Grand Pre, Novia Scotia in the French Indian War

The eastern expedition of the French and Indian war moved. Three thousand men sailed from Boston on the 20th of May, 1755, under the command of General John Winslow, a great grandson of Edward Winslow of the May-Flower, and then major-general of the Massachusetts militia. They landed at near the head of the Bay of Fundy, where they were joined by Colonel Monckton and three hundred British regulars and a small train of artillery from a neighboring garrison. The French at Beau-Sejour and other military posts on the peninsula were ignorant of the hostile preparations of the two governments, until the appearance of this armament. Resistance would have been in vain. The peninsula became an easy prey to the English before the close of June. The French soldiers were sent to Louisburg, and the Acadians, who had been forced into the service, were granted an amnesty. But a sad fate awaited them.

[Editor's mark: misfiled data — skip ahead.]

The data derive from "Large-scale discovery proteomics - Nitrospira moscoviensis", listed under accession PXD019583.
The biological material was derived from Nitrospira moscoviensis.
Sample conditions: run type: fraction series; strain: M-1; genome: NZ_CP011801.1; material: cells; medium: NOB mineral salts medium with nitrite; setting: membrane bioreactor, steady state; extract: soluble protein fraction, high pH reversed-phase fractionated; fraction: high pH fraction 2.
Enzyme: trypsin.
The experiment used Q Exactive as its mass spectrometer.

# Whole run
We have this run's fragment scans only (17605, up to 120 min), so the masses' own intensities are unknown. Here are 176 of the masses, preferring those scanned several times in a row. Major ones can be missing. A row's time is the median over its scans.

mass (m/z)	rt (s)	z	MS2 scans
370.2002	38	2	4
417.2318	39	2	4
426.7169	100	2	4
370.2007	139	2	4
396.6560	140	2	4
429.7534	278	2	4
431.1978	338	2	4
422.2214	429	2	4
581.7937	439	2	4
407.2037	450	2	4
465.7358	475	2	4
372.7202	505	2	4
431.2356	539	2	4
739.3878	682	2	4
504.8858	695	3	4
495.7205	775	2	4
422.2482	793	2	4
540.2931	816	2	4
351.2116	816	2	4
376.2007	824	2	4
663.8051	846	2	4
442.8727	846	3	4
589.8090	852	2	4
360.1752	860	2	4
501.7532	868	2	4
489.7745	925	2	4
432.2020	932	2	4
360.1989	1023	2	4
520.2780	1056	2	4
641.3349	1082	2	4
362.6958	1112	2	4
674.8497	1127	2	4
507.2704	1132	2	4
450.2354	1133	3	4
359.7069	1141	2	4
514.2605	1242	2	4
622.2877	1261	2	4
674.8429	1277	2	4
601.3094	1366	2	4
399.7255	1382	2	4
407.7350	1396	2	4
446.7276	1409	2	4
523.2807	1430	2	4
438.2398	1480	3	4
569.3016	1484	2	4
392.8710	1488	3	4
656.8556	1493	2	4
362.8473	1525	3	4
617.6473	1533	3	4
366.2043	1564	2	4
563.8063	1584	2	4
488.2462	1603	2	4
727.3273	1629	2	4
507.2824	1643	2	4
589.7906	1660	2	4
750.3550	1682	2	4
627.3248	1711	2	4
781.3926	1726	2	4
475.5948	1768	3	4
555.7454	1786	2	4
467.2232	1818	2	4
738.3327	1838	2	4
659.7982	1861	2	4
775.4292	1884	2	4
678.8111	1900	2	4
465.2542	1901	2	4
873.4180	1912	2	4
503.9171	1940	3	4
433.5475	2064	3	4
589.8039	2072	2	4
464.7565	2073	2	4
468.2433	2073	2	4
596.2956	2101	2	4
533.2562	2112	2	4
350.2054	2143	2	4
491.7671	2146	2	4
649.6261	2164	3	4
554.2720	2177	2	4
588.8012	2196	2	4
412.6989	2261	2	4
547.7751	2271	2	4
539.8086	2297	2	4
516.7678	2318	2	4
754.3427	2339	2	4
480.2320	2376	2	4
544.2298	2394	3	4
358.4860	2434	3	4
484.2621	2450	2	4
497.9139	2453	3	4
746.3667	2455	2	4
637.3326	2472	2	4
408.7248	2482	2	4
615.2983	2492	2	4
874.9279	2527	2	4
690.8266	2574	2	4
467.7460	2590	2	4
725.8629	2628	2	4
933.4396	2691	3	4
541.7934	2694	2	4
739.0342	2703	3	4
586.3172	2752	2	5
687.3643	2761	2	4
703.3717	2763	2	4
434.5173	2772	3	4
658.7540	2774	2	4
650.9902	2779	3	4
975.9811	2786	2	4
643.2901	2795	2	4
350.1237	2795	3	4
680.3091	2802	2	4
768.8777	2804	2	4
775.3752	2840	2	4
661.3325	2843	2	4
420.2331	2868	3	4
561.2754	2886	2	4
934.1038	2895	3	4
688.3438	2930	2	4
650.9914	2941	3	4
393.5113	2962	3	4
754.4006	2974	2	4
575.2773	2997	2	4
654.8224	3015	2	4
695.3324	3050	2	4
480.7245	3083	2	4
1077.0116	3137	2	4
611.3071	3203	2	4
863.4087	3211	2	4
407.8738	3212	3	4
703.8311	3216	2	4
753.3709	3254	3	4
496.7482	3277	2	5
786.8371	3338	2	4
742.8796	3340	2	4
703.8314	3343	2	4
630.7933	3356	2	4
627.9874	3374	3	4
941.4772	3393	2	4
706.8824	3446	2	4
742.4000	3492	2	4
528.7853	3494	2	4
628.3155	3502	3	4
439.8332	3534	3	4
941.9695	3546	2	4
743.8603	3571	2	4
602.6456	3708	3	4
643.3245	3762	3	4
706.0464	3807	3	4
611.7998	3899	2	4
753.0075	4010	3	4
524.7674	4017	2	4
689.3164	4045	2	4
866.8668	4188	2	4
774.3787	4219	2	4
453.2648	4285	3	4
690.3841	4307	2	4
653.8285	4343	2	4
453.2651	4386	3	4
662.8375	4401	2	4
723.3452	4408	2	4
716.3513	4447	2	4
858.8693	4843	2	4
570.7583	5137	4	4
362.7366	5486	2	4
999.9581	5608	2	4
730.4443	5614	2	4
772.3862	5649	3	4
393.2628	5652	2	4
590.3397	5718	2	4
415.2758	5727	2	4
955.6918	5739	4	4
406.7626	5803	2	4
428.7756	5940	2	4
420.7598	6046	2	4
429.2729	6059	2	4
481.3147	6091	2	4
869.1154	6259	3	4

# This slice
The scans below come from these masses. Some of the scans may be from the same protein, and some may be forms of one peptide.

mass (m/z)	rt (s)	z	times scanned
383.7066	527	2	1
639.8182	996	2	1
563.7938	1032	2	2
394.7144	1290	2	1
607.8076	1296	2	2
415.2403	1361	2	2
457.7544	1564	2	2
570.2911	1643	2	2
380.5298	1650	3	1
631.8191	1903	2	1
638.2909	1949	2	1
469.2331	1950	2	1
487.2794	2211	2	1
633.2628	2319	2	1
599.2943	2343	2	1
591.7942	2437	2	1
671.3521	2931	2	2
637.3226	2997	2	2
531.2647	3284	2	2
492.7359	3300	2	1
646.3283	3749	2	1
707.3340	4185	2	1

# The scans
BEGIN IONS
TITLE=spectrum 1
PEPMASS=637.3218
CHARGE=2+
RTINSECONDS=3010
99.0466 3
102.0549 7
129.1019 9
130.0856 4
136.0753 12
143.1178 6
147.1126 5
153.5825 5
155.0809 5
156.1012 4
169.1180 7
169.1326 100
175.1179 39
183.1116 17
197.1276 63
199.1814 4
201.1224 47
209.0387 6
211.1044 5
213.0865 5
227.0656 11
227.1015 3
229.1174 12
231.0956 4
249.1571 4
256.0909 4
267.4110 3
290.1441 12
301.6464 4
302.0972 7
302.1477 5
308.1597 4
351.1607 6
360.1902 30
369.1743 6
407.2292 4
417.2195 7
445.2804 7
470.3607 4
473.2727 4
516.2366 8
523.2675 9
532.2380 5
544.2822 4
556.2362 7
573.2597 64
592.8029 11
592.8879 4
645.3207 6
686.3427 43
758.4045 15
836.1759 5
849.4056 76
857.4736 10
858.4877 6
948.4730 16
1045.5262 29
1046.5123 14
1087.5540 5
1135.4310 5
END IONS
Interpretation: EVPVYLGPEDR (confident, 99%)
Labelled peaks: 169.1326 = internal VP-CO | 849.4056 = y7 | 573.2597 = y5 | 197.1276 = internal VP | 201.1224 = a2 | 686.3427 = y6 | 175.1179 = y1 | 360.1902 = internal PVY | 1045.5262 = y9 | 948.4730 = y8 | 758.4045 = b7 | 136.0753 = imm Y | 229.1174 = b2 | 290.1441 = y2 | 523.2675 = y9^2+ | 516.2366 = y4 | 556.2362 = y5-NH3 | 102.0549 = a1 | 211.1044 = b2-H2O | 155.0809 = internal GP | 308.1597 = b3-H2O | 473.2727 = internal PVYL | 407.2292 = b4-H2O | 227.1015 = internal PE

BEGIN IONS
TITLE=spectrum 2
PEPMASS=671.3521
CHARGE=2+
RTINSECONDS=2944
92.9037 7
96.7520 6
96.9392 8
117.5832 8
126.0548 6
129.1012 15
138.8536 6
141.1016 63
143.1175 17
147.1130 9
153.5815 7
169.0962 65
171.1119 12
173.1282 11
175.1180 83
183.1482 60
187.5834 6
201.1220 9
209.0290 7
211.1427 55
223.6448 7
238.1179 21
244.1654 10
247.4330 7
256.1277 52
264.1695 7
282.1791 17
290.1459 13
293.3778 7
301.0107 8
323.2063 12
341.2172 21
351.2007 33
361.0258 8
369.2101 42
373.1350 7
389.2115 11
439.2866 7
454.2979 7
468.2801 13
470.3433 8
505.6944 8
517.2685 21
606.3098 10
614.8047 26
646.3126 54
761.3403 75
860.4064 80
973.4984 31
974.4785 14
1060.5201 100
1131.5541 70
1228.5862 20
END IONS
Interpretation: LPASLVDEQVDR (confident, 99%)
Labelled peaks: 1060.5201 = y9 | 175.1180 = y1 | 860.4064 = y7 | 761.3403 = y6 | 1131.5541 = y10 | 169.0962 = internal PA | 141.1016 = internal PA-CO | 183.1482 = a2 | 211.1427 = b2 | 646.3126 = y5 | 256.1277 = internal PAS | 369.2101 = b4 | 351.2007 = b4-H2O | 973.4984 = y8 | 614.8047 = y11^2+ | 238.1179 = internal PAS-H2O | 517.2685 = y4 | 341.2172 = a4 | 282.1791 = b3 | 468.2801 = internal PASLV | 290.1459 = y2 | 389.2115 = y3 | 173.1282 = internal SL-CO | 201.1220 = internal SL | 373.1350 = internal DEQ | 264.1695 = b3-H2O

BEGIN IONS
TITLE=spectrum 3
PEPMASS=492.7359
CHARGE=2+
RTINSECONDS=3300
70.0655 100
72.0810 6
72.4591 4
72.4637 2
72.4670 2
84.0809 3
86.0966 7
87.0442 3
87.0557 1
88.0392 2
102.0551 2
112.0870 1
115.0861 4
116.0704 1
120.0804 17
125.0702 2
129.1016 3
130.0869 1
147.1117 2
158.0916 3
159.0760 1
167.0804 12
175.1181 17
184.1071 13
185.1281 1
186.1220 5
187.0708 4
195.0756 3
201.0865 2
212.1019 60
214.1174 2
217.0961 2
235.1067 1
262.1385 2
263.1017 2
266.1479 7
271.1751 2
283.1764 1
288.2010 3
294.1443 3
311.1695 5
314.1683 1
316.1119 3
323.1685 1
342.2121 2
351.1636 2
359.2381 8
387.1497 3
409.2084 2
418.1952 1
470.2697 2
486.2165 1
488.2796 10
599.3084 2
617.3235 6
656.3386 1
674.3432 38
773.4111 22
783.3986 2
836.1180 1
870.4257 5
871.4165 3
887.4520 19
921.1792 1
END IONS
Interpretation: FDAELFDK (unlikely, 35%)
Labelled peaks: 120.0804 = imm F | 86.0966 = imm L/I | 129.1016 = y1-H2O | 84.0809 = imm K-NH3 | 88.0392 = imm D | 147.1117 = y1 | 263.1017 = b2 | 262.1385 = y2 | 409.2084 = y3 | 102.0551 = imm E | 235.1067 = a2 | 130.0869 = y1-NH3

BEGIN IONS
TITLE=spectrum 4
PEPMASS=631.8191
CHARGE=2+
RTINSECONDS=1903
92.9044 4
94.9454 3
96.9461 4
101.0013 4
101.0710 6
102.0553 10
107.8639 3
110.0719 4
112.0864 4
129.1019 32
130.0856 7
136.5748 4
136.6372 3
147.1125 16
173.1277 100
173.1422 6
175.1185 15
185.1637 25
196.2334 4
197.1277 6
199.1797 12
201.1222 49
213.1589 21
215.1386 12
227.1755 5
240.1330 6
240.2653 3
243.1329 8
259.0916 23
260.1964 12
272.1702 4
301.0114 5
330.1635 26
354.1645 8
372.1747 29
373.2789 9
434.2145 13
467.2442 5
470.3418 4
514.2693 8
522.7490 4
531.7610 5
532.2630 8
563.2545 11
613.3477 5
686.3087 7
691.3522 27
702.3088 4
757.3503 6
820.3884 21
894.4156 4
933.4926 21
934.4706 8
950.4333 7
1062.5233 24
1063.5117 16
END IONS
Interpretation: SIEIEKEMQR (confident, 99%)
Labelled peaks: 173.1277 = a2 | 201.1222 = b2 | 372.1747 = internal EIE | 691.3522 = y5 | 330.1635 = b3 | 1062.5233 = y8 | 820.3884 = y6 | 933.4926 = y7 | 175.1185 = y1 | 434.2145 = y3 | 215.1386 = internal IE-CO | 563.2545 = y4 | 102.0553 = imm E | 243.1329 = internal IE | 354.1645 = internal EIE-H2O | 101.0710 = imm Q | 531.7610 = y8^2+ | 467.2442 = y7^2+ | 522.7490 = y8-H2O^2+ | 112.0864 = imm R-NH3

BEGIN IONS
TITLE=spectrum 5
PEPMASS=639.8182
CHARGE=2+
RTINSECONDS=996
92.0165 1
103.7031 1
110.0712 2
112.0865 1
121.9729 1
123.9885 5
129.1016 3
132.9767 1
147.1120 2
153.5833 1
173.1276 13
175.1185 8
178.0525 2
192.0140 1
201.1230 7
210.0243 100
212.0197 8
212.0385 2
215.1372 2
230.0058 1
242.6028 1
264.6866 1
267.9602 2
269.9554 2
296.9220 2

The simple Acadians expected forbearance and went on cultivating their lands. They readily took an oath of allegiance, but could not pledge themselves to bear arms against their kindred in nation and religion. The English coveted their fertile lands, and made their refusal a pretext for possessing them. A technical question in law was raised, whether one who refuses to take all required oaths could hold lands in the British dominions. It was referred to the chief-justice of Nova Scotia, who decided against the Acadians; when it was determined to drive them out of the province and force them to settle in the English colonies. Not a word of suspicion reached the ears of the intended victims until the cruel plot was ripe for execution. The command went forth for their distribution among the English colonists. The French government asked for them the privilege of leaving their lands, taking with them their effects, and choosing for themselves their future home. "No," was the reply; "they are too useful subjects to be lost; we must enrich our colonies with them." A touching memorial to the council at Halifax was borne by a deputation of educated men, in which they asked for the restitution of the guns and canoes of the people for domestic use, and promising fidelity as the ransom for them. The document was read in an humble manner by the leading deputy, to the governor. That official treated it and its bearers with scorn. "It is highly arrogant, insidious and insulting," said Governor Lawrence. He charged them with intending to carry food to the enemy in their boats, and reminded them that a law of the British realm forbade all Roman Catholics having arms in the houses. He scolded the deputies without stint. "It is not the language of British subjects," he said, "to talk of terms with the crown, or capitulate about their fidelity and allegiance. What excuse can you make for your presumption in treating this government with such indignity as to expound to them the nature of fidelity? Manifest your obedience by immediately taking the oaths required, before the council." The deputies meekly replied: "We will do as our people may determine," and asked leave to return home and consult them.